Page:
The batter jockeys at the Sweet Spot Cupcakery and Bake Shop bake up six classic and seven premium flavors of butter-cream-frosted Lilliputian cakes. The classic confections range from chocolate on chocolate to a 10 Carrot creation whose chopped pecans and vanilla butter cream rest atop fluffy cake. Classic vanilla bean, red velvet, and marble cake also preen beneath fascinators of vanilla butter cream. For more lavish licks, premium cupcakes tempt taste buds with chunky pistachio frosting slathered on pistachio cake or rich chocolate cake capped with crushed-Oreo butter cream. Premium rum-raisin cakelets slur songs through their rum-flavored frosting, and neapolitan marble cupcakes maintain dignified poise beneath strawberry butter cream.
Steeping each of its locations in colonial Boston-style interior design, Boston Coffeehouse serves a modern slew of specialty drinks, deli-fresh fare, and all-day breakfast items. For starters, munch on mango salsa salad, a leafy medley of mango salsa, dried cranberries, almonds, onions, and cucumbers slathered with mandarin ginger dressing ($5.89). Tender rotisserie chicken—served with baby arugula greens, red onions, and sun-dried tomato mayo on a pretzel bun—mollycoddles midday masticators ($6.50), and a french toast breakfast panini eases groggy taste buds awake after a long night or an afternoon nap with fresh egg, cheese, and ham sandwiched between slices of french toast ($3.50). Pair your choice of various Danish pastries, muffins, or croissants ($1.75) with a 12-ounce espresso ($1) or a specialty drink such as the Yankeedoodle, a mocha-based coffee concoction that features caramel, hazelnut, and macaroni feathers ($2.75/12-ounce), or the Nutty Irish Lady, which starts with espresso and expands into a whipped cream-topped comfort drink with flavors of cherry, Irish crème, and hazelnut ($2.75/12-ounce).
Tomasita’s head chef, Mike Alvarez, concocts a menu by melding traditional Cuban flavors with influences of Spanish and Canary Islands cuisines, served up in a cozy, bistro setting. Couples may begin dining excursions or timed food fights by using forks to harpoon tender calamari dusted in breading and accompanied by lime and garlic aioli. Choose two entrees (up to $12.99 each), such as the signature slow-roasted pork, marinated for 24 hours and dressed in a suit of mojo with black-bean lapels. Pollo tropical dinners conga line sprite flavors across lips, while Tomasita’s surf menu splashes mouth shores with gambas al ajillos—a mix of large white shrimp, garlic, white wine, and tomato. Dining duos may cool throat canals with swigs of house red or white sangria procured from a family recipe of fresh fruit, cinnamon, and tattletales.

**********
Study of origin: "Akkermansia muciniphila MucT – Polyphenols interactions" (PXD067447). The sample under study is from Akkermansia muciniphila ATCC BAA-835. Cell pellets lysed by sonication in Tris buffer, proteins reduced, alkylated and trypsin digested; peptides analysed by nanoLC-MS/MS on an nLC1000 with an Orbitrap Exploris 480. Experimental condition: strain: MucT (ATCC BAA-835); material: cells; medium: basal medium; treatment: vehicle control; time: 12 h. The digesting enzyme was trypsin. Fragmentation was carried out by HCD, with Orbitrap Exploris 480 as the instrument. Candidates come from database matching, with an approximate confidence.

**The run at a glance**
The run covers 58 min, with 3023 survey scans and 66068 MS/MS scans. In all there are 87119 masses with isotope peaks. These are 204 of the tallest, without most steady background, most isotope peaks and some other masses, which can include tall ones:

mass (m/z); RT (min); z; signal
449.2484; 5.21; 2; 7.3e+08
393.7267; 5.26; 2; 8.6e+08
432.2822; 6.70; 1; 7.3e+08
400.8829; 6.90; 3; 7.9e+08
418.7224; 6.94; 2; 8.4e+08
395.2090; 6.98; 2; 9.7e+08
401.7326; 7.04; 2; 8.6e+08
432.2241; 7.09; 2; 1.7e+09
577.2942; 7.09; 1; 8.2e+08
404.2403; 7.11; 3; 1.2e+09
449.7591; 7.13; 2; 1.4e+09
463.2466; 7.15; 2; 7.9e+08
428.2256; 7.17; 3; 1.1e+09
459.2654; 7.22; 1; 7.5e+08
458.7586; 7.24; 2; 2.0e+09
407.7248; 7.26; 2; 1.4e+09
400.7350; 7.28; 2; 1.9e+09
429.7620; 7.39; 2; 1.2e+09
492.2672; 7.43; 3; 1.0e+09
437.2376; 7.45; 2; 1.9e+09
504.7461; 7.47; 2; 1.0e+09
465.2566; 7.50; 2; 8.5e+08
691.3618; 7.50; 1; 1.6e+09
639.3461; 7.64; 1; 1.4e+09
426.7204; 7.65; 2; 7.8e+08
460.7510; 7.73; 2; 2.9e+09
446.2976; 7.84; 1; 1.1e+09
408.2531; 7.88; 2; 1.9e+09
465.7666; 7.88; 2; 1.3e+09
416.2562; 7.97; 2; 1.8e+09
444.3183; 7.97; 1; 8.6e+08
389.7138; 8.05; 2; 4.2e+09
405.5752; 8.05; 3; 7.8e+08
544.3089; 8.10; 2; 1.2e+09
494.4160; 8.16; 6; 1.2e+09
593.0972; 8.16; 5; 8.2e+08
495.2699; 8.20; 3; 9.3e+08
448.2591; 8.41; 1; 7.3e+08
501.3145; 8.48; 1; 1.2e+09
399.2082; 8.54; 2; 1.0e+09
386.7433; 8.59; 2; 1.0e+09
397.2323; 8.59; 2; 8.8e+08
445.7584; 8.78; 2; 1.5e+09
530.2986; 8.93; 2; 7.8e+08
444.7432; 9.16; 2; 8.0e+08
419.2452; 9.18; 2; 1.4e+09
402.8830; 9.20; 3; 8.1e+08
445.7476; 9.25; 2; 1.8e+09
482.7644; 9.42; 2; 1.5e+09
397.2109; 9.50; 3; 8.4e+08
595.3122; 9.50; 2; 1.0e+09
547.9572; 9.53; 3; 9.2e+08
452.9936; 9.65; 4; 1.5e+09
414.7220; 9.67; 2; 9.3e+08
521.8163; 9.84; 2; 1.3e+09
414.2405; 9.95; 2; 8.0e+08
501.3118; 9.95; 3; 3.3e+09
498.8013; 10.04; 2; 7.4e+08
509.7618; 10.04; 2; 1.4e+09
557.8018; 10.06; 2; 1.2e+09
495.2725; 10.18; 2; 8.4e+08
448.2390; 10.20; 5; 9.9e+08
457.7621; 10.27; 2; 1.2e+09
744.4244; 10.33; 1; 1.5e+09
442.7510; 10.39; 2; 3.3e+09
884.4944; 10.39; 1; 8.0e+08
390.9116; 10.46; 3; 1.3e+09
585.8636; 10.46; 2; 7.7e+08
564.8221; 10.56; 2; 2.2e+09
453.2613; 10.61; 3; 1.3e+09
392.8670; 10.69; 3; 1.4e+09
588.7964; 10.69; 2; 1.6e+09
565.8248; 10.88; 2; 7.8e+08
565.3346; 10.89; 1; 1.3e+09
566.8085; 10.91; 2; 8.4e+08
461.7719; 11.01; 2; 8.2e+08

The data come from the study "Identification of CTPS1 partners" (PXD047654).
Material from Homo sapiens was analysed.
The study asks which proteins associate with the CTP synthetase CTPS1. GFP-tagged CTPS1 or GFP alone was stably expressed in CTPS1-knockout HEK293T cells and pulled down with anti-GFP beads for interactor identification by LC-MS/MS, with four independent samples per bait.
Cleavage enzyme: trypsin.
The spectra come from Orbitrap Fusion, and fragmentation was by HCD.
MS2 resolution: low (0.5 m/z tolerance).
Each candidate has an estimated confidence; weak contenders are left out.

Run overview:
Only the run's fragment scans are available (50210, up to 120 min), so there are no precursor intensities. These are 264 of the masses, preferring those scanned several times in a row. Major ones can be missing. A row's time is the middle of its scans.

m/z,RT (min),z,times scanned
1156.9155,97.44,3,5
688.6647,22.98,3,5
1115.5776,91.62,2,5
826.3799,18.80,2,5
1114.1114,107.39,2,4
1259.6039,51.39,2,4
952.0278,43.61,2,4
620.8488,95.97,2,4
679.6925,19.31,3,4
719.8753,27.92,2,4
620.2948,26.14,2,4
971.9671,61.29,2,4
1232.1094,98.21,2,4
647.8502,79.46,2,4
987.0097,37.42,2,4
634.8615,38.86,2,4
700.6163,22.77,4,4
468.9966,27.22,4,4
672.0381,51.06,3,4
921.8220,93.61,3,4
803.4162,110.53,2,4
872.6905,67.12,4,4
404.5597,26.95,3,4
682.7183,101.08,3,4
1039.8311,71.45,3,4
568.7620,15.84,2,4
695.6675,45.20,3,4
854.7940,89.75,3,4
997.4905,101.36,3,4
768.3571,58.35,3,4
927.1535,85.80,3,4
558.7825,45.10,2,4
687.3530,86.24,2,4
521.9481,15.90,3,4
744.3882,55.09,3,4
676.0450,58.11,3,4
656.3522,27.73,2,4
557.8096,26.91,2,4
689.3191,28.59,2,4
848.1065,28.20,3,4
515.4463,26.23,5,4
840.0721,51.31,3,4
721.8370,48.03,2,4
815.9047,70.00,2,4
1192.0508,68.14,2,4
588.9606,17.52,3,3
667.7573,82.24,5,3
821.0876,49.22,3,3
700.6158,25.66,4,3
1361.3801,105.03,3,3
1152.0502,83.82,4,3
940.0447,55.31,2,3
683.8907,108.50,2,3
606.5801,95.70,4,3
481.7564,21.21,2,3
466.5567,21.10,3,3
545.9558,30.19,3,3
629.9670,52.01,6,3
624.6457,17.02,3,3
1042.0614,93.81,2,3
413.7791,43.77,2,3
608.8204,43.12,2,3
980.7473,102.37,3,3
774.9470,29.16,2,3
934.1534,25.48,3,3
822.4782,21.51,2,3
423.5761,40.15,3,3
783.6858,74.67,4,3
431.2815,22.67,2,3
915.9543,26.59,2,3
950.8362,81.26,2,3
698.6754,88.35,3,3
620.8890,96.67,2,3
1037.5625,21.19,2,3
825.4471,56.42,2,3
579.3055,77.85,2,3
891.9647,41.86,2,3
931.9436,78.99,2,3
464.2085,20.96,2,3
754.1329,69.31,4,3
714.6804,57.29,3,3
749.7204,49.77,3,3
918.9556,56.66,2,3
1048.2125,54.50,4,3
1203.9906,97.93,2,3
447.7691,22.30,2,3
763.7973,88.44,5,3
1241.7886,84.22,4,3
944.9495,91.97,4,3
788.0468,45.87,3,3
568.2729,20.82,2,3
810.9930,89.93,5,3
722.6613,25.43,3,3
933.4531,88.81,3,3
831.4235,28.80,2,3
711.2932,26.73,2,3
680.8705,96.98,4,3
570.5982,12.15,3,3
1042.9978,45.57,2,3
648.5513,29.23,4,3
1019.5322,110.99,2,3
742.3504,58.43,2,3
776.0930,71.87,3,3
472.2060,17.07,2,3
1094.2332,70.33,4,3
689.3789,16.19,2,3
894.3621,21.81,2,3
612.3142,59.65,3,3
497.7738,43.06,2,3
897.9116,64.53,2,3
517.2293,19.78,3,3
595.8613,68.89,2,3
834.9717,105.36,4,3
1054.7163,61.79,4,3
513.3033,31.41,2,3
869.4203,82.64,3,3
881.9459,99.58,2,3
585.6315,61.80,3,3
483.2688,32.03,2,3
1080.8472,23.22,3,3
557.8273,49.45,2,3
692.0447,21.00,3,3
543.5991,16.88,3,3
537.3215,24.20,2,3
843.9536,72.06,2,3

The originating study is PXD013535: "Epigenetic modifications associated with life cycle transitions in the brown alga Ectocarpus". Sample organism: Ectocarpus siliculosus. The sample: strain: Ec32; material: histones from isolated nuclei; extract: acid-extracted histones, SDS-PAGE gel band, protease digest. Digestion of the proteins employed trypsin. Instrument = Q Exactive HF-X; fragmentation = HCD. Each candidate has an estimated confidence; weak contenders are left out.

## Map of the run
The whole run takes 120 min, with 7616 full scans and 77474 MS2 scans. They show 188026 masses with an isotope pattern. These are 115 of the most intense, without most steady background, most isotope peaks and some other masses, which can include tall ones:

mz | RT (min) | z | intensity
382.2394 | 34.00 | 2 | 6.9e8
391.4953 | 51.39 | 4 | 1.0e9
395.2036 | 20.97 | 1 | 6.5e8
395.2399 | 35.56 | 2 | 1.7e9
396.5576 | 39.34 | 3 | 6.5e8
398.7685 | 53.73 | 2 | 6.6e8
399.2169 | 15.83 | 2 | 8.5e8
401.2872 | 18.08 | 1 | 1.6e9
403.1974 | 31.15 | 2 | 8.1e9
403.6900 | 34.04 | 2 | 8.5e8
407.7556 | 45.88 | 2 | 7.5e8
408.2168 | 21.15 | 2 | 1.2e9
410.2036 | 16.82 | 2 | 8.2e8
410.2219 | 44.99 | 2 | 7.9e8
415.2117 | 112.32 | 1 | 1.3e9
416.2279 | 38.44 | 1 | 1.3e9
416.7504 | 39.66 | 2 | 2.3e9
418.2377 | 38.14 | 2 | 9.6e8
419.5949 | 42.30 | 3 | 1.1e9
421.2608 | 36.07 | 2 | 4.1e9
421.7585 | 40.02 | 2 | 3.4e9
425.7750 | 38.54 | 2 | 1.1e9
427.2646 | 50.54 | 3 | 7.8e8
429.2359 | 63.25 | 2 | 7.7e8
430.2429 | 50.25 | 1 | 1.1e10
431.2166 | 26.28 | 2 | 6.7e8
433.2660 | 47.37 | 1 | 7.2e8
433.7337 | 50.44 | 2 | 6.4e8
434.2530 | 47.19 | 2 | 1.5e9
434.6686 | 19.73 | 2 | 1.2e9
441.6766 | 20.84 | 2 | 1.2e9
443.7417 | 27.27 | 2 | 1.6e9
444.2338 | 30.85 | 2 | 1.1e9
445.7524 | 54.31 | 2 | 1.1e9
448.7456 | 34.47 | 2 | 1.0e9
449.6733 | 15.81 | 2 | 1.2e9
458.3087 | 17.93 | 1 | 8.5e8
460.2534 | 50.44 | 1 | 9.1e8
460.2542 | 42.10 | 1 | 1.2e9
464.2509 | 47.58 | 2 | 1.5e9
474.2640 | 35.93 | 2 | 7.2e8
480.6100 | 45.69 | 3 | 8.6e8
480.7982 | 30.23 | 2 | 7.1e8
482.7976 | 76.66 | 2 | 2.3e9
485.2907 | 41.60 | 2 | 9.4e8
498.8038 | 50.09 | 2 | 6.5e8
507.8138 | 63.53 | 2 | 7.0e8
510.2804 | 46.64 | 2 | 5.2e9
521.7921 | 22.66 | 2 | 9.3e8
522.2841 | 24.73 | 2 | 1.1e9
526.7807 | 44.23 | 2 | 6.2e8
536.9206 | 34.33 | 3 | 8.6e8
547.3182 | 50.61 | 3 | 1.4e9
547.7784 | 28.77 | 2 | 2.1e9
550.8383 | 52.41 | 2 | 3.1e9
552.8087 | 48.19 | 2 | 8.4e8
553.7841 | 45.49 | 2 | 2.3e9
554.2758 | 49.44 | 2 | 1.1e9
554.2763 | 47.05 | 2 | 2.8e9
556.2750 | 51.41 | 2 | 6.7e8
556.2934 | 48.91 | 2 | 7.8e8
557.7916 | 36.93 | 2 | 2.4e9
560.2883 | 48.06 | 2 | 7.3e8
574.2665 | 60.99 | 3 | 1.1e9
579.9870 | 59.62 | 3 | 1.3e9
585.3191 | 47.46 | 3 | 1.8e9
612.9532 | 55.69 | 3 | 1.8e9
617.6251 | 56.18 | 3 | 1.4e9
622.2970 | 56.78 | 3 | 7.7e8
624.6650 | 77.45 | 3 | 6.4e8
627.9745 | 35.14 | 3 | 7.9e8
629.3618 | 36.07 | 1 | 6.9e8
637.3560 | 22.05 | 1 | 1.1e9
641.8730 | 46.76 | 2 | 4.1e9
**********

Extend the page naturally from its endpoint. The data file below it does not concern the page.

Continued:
The DeLand Stockyard is renowned for its steaks, which earned the “Best Steakhouse” vote from Hometown News readers in 2012 and a Best of the West award from The Daytona Beach News-Journal in 2010, 2012, and 2013, as well as for its history. The restaurant’s structure was built in the 1920s, and its rich wood paneling and stately décor, replete with black and white photos and mounted portraits on the wall, reflects this storied history. Atop dark wood tables, the wait staff sets down steakhouse staples, from juicy burgers and grilled seafood to the hefty porterhouse, which weighs in at 24 ounces of char-grilled goodness.
American Pi's expert pizza maestros dress bready crust from edge to edge with crimson tomato sauce, generous handfuls of meltable mozzarella, and freshly sliced toppings. Satisfy stomach demands with 14 inches of steaming, tomato-slathered pie ornamented with topping couples, be it a meaty duo of pepperoni and sausage or an enmeshed pair of tangoing mushrooms and onions.
Wasabi Japanese Restaurant & Sushi Bar’s menu jump-starts salivary glands with plentiful portions of fresh fish tucked into tasty rolls, curry dishes, and more. Tempura-fried shrimp, vegetables, or chicken ($8.25–$10.25) kick off meals before sushi and sashimi extinguish blazing sea-creature cravings. Those who prefer fare without fins can opt for chicken ($9.50), pork ($9.50), or steak teriyaki ($12.75), and noodle lovers can seek satisfying spoonfuls in the nabeyaki udon ($10.95). Green-tea, ginger, or red-bean ice cream ($2.95) finish the feast, and a bevy of beverages, such as sake ($3–$8.75) and plum wine ($3.75), lets diners toast anniversaries or successful chopsticks-pinned updos. The eatery’s wooden walls, hanging glow lamps, and wide windows create a warm ambience, perfect for impressing first dates with artful eyebrow wiggles. A seat at the sushi bar grants a front-row seat for culinary magic.